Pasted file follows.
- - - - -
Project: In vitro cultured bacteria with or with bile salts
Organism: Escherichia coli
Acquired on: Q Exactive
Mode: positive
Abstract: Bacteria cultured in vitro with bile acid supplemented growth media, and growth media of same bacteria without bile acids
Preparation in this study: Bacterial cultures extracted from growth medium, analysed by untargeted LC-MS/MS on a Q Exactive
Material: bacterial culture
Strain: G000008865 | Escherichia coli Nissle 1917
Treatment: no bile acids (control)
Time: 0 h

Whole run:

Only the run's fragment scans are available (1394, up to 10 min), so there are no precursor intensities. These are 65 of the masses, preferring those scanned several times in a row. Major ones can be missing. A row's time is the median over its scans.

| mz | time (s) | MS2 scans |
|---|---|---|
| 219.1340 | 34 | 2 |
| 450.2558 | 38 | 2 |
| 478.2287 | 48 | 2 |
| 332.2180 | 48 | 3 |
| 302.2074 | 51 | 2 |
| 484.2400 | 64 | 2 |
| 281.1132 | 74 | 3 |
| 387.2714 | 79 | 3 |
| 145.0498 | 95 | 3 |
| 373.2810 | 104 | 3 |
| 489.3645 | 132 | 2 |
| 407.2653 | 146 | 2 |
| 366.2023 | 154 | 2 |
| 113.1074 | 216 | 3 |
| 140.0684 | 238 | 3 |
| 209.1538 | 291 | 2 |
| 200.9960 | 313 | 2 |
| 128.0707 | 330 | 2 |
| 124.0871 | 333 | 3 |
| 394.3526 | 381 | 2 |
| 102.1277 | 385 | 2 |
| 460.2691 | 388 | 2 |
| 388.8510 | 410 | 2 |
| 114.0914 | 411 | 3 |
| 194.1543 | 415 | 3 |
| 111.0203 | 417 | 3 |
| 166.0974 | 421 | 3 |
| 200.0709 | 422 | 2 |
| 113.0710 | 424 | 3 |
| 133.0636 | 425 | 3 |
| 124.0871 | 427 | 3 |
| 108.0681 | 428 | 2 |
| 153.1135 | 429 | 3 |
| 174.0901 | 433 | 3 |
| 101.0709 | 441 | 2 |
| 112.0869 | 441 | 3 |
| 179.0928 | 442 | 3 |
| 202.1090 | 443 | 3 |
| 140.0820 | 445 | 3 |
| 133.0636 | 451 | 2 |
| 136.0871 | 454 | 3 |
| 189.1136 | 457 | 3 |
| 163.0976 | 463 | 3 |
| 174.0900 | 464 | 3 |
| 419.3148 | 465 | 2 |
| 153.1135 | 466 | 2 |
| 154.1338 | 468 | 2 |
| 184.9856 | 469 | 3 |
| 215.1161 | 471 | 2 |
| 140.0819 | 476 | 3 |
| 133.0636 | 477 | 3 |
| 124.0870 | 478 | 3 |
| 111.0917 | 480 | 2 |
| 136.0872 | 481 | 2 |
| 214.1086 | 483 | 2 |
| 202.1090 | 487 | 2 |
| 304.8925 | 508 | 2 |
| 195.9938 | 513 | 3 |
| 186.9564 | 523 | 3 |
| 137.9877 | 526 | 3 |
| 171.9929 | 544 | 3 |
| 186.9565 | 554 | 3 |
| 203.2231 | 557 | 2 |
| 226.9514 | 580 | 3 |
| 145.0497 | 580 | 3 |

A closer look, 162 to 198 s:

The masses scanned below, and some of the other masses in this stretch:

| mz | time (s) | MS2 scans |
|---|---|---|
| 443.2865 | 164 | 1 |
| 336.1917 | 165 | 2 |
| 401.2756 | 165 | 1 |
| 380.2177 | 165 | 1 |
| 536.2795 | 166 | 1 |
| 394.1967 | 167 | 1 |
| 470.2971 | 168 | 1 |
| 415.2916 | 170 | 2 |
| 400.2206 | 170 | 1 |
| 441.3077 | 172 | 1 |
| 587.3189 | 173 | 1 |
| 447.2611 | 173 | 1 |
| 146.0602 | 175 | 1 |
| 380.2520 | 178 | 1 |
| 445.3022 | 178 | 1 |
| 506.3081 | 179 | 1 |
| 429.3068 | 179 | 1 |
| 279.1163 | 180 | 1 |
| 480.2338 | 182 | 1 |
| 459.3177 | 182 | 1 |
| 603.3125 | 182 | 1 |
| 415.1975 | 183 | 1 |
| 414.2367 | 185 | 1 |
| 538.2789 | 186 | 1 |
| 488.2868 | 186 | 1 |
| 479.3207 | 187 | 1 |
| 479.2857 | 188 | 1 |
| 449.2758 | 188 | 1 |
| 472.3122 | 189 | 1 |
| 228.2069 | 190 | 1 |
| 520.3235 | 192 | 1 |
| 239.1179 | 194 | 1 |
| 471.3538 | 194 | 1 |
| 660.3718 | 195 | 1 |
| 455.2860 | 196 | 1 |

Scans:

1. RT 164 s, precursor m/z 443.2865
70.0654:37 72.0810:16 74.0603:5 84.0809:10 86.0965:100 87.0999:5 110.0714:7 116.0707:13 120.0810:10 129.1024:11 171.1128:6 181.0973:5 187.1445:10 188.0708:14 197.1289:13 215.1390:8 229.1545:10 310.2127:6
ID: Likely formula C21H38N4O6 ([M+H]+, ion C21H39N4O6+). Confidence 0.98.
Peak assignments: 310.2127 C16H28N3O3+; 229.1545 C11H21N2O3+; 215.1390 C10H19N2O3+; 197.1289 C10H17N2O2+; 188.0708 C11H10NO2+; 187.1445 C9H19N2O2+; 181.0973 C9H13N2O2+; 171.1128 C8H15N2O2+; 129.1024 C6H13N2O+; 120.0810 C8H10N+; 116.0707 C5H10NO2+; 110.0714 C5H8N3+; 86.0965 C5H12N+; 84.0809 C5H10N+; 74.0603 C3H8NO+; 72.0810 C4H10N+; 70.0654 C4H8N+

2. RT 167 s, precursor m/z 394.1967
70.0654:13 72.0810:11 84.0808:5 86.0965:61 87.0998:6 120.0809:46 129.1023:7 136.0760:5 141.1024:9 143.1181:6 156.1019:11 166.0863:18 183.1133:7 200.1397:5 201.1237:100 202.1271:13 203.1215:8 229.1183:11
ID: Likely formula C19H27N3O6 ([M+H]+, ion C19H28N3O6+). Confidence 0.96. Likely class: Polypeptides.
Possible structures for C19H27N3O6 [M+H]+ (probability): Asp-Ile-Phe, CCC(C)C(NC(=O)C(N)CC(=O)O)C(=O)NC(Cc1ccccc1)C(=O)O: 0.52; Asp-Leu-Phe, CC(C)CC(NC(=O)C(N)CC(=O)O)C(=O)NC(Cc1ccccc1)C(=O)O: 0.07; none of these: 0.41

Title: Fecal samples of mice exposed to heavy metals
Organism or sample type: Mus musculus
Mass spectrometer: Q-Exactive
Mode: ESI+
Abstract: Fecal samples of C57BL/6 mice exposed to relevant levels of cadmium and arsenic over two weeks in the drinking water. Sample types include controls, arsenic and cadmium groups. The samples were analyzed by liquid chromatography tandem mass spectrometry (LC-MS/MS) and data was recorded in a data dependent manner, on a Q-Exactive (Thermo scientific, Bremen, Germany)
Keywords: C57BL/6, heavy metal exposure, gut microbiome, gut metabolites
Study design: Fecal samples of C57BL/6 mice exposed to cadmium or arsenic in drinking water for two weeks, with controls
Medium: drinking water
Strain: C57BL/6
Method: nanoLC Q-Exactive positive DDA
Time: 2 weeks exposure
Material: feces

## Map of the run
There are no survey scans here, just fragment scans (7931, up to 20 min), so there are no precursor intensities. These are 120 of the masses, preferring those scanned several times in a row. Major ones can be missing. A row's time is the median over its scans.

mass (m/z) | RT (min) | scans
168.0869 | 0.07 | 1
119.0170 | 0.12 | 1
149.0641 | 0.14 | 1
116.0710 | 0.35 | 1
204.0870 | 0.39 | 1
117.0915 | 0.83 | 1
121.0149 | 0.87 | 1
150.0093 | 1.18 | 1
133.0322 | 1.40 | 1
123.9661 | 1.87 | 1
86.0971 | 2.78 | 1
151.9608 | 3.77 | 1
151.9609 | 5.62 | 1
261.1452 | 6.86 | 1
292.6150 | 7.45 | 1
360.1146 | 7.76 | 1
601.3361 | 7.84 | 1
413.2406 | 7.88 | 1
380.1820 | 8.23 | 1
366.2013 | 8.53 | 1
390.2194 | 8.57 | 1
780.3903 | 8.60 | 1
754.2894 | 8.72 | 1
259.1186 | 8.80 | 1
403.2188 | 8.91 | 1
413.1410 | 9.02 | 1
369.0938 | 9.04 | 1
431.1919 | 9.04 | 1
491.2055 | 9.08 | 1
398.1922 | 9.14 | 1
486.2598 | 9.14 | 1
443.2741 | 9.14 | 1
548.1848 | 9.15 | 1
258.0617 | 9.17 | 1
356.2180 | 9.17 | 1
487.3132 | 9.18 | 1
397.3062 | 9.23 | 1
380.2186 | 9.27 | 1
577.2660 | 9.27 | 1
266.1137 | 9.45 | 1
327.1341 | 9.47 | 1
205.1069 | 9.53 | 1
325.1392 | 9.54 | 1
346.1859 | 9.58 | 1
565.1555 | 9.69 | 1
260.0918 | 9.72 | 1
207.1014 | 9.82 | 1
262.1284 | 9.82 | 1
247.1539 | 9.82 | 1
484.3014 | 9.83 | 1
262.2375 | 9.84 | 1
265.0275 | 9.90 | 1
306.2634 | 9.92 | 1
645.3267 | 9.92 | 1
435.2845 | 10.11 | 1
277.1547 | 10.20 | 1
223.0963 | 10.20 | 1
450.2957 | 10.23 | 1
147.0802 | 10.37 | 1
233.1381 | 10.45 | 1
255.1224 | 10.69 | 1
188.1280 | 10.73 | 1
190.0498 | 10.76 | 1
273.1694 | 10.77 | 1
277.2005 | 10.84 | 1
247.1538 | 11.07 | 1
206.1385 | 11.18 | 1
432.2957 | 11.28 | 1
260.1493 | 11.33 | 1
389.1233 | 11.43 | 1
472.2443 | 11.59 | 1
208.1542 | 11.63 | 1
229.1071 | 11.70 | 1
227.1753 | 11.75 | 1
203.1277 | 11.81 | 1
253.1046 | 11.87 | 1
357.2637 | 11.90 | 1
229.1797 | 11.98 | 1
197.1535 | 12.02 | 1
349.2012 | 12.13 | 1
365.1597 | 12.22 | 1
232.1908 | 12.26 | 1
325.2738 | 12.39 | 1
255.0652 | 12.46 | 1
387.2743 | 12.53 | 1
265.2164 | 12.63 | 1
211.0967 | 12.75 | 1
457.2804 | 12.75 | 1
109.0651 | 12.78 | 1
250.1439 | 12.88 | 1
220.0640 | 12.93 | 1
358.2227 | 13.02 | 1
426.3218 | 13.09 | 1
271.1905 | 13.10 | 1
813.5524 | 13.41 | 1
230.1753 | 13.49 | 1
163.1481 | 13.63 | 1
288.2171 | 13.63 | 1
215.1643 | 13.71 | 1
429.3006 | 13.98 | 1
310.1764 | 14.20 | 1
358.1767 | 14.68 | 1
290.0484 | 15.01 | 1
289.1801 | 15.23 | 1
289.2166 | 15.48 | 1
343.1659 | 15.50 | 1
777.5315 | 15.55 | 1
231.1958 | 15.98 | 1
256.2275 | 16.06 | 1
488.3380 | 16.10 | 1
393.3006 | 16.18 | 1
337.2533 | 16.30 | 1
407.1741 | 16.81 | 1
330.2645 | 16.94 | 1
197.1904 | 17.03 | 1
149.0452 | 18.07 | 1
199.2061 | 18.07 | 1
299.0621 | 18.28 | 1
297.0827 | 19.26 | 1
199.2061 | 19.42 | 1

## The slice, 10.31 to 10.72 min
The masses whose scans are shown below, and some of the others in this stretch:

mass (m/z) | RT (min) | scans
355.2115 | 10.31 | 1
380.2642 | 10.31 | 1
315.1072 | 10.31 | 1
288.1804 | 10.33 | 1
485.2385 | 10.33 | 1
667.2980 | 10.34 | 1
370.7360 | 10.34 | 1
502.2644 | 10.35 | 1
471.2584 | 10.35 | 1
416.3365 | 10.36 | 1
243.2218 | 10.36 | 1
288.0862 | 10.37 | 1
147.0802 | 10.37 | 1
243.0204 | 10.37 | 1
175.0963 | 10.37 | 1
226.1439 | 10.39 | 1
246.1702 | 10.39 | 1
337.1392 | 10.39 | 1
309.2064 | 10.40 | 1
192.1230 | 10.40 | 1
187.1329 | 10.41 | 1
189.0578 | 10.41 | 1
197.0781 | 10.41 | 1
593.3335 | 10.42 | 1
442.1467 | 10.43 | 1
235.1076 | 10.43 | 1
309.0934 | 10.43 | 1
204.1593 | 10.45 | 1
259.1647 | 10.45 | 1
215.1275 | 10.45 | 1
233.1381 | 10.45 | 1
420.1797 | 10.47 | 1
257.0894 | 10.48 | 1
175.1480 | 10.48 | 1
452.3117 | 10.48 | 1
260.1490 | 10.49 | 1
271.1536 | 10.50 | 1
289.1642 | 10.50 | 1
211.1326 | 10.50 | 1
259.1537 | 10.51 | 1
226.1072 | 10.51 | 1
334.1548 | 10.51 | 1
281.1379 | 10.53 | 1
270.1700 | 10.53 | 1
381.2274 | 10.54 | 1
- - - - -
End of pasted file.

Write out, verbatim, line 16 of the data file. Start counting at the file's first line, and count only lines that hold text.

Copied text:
| 450.2558 | 38 | 2 |